Monday, September 30, 2013

What happened to September?

The season has changed.  Chris and I pulled up the roma tomato plants this morning bringing home both the green and red fruits.  Interestingly the Heatwave tomatoes, which we chose for there ability to flower and produce when the weather is too hot for the other tomatoes, are still growing strong.  We had quite a few plants of various heirlooms this year give up after only 1 or 2 ripened fruits (black krim, mr stripey, cherokee green) and our brandywines are large and uniformly unripe, the plants still vigorous even in the cooling weather.  Green tomato pickles are in our future I suspect.

Some of our peppers are alternately scorched or scabby - and others are perfect.  The chilis are still going strong.  Yellow squash is still trying to produce, despite the powdery mildew covering the leaves.

Rhiannon and I picked 4 ripe Long Island Cheese squash this weekend, the vines were wilted and ghostly looking.  Indica's Flat White pumpkin is still vigorous in its attempt to take over the hill it was planted on.  She has picked 2 pumpkins so far - there may be more in the sea of green leaves covering 1/3 of our Ppatch garden.

With the 2 green Long Island Cheese we found I took a page from The Long Winter by Laura Ingalls Wilder and made green pumpkin pie filling.  The squash was peeled, seeded and sliced thin and tossed with a mixture of sugar and spiced usually reserved for apple pie.  This was then frozen for later as Rhiannon & I are only on The Banks of Plum Creek and still have another book to go before getting to the chapter about said pie.  We will bake it then.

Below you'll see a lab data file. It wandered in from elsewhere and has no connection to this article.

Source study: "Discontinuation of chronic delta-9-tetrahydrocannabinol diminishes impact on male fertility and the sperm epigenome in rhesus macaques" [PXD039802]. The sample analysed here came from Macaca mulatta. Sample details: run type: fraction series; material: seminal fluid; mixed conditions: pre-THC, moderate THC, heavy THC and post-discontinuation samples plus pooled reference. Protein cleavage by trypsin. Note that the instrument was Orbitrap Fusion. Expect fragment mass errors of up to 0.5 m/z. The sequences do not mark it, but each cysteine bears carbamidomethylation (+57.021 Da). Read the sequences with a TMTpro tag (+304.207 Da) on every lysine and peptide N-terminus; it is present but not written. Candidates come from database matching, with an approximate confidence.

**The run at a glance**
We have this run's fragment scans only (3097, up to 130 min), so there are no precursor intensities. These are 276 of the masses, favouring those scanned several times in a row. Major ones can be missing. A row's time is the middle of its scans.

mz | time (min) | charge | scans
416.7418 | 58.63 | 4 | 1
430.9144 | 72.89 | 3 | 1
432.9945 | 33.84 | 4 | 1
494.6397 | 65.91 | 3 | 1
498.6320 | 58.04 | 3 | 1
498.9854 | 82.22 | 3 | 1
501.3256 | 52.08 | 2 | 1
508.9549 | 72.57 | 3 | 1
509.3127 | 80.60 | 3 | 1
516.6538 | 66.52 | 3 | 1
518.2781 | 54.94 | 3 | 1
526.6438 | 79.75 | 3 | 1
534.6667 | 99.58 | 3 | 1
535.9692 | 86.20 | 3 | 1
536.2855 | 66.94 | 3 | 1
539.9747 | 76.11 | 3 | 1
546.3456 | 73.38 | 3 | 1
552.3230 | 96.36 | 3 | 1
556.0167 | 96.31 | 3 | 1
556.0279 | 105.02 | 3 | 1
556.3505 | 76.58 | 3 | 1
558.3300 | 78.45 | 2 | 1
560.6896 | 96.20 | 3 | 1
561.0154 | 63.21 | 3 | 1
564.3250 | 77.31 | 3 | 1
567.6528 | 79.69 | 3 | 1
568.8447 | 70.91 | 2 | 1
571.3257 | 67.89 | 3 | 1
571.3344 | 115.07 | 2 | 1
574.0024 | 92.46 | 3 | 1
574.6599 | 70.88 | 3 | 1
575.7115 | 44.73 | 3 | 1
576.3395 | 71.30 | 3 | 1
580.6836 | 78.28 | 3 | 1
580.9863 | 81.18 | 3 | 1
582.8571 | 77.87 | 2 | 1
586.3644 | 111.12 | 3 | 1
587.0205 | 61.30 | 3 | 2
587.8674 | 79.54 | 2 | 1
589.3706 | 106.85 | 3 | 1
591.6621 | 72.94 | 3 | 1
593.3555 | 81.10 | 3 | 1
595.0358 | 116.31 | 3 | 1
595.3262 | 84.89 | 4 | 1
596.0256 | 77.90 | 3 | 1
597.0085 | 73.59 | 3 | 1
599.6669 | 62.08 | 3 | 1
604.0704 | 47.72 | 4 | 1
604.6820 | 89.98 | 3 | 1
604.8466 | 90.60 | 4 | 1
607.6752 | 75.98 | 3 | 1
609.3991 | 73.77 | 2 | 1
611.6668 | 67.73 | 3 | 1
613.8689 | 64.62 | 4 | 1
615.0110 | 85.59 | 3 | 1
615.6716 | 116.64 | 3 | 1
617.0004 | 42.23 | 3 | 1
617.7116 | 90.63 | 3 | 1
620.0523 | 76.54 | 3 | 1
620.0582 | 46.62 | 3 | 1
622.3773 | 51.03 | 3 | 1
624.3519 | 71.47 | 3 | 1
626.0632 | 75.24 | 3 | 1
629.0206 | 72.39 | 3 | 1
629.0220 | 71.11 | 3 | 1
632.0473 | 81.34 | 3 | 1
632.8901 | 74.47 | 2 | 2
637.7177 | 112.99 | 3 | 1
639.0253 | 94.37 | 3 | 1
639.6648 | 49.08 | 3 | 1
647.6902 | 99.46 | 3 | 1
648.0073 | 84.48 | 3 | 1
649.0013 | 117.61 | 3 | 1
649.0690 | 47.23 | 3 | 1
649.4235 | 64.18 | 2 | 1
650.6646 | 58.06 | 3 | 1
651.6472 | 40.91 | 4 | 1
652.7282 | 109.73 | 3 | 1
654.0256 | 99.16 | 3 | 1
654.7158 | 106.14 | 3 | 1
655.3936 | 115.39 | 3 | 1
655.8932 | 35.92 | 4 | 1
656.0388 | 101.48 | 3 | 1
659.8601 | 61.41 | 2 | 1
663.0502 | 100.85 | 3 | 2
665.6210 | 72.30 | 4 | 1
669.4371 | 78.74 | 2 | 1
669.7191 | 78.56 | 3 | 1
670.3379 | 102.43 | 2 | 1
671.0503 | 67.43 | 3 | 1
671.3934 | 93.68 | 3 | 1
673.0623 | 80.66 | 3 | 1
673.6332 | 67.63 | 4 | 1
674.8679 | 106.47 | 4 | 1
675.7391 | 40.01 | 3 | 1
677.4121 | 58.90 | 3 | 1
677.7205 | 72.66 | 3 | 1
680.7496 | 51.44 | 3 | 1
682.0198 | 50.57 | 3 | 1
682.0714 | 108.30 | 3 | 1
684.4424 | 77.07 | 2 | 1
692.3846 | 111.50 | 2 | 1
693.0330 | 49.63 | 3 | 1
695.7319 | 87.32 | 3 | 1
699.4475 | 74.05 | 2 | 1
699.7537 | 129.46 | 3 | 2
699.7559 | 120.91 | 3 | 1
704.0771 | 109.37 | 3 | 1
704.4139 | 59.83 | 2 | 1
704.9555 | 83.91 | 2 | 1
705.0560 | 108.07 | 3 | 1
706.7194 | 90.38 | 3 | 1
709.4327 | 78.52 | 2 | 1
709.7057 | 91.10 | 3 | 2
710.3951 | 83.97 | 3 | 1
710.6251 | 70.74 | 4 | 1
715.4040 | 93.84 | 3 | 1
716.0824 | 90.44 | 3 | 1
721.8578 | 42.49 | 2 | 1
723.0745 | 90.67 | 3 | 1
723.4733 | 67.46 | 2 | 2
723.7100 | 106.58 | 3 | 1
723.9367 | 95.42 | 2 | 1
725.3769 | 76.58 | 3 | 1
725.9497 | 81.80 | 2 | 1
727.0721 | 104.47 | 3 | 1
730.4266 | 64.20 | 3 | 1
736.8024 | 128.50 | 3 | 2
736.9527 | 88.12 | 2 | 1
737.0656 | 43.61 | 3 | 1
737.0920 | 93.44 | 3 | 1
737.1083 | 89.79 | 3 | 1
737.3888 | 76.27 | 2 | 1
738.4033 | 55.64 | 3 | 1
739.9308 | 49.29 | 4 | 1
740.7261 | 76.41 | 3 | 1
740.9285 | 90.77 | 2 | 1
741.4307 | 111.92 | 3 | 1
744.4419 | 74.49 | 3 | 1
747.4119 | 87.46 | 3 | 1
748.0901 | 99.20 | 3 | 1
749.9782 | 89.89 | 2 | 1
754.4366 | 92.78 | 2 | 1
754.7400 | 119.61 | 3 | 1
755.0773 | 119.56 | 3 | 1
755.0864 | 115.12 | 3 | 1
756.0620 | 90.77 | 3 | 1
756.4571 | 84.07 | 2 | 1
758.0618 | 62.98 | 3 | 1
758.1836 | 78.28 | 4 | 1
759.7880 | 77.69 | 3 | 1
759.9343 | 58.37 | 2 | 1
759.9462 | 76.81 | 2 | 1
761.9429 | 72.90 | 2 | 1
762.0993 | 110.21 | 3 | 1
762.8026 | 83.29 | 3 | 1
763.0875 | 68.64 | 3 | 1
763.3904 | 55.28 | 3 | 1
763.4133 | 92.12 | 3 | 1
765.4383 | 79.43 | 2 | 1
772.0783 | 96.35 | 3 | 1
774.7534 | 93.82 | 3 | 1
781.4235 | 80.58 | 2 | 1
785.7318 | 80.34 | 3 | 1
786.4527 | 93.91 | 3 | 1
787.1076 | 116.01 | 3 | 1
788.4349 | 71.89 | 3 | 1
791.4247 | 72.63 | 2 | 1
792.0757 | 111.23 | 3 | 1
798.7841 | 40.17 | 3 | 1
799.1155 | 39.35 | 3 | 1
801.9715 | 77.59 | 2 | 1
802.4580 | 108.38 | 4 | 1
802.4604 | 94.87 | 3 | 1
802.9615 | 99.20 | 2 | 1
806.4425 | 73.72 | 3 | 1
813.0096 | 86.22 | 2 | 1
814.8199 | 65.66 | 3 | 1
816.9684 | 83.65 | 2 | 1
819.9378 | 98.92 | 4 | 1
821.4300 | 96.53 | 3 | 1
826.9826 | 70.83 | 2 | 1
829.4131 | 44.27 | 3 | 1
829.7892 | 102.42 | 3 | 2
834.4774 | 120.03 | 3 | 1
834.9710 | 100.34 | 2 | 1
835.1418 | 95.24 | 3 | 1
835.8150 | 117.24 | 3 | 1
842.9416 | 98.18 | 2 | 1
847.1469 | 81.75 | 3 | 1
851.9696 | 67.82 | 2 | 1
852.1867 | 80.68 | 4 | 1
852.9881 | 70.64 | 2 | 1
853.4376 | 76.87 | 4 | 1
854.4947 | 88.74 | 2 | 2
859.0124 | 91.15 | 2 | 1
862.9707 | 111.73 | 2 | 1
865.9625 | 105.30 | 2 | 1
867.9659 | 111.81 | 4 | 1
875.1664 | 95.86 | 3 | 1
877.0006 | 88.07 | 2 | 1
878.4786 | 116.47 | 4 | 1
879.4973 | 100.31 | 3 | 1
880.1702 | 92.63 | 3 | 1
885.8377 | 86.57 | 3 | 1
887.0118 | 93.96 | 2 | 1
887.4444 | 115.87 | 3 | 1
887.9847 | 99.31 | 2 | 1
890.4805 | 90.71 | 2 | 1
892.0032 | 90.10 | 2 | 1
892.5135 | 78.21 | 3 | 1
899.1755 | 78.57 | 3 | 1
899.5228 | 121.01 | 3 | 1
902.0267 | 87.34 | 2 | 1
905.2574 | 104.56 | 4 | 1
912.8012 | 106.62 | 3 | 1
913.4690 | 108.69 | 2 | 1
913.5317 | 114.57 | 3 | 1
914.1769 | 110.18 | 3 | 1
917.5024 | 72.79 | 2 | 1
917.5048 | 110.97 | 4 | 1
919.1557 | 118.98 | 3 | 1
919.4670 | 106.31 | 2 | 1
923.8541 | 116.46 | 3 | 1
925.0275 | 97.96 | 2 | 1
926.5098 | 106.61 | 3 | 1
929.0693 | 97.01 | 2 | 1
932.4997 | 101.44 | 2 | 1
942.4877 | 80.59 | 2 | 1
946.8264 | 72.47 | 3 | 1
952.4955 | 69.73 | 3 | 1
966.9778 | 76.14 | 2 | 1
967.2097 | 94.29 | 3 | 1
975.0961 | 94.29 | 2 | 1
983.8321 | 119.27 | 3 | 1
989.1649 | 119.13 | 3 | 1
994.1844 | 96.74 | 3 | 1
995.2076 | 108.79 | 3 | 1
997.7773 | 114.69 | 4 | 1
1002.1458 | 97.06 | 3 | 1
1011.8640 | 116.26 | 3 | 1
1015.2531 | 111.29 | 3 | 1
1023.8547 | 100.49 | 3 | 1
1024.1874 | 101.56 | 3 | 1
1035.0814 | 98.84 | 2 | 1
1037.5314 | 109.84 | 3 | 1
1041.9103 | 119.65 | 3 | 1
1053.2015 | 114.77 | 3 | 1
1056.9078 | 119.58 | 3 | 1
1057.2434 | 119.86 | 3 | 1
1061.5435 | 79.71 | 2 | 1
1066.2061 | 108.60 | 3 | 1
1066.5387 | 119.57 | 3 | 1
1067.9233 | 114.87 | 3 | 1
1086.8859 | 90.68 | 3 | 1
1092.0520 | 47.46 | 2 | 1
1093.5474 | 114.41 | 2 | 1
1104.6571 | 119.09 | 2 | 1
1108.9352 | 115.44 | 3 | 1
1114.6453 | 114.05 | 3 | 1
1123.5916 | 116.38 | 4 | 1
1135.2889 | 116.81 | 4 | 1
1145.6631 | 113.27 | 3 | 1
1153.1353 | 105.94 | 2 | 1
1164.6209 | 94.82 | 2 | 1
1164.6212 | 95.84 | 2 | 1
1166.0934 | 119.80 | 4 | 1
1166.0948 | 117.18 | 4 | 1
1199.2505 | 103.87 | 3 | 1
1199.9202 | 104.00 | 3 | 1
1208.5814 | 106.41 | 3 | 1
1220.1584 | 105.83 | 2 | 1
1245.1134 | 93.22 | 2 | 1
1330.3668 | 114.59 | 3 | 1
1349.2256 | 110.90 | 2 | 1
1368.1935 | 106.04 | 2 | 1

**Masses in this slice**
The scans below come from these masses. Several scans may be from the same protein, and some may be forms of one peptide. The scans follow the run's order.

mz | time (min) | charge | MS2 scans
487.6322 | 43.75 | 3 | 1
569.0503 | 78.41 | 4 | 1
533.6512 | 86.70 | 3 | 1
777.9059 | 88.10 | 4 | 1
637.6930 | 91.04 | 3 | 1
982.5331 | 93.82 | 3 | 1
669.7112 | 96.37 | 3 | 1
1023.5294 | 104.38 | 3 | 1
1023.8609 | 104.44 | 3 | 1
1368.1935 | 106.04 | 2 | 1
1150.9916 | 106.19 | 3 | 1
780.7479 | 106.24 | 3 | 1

The rabbits are ready to be processed, but Chris and I have decided to wait another couple weeks to let them get a little larger before butchering.  Luna should kindle any day now with her new litter.

The hens are all laying now.  The new Amerucana's eggs are extra large, a couple have had double yolks.  The Welsumer, with its dark brown shells, are also extra large.  But I realized we have no white egg layers.  Rhiannon's silver Campine was found dead of unknown causes the other day.  She was saddened, but stoic, admitting that the chicks she purchased are somewhere in the ambiguous area between pets and livestock in her mind.

There are 20 quarts of Chicken stock along with 12 pints of apple butter in the cupboard.  Our 7 cu ft freezer is 1/2 full with whole tomatoes awaiting the colder days of November to be canned.

Two of the four $5 apple trees in the Ppatch survived the summer - we don't know yet about the 2 rhubarb plants Mom brought us from MN.  Both fruit trees I got for my birthday survived, although we will move one in the spring to a better spot.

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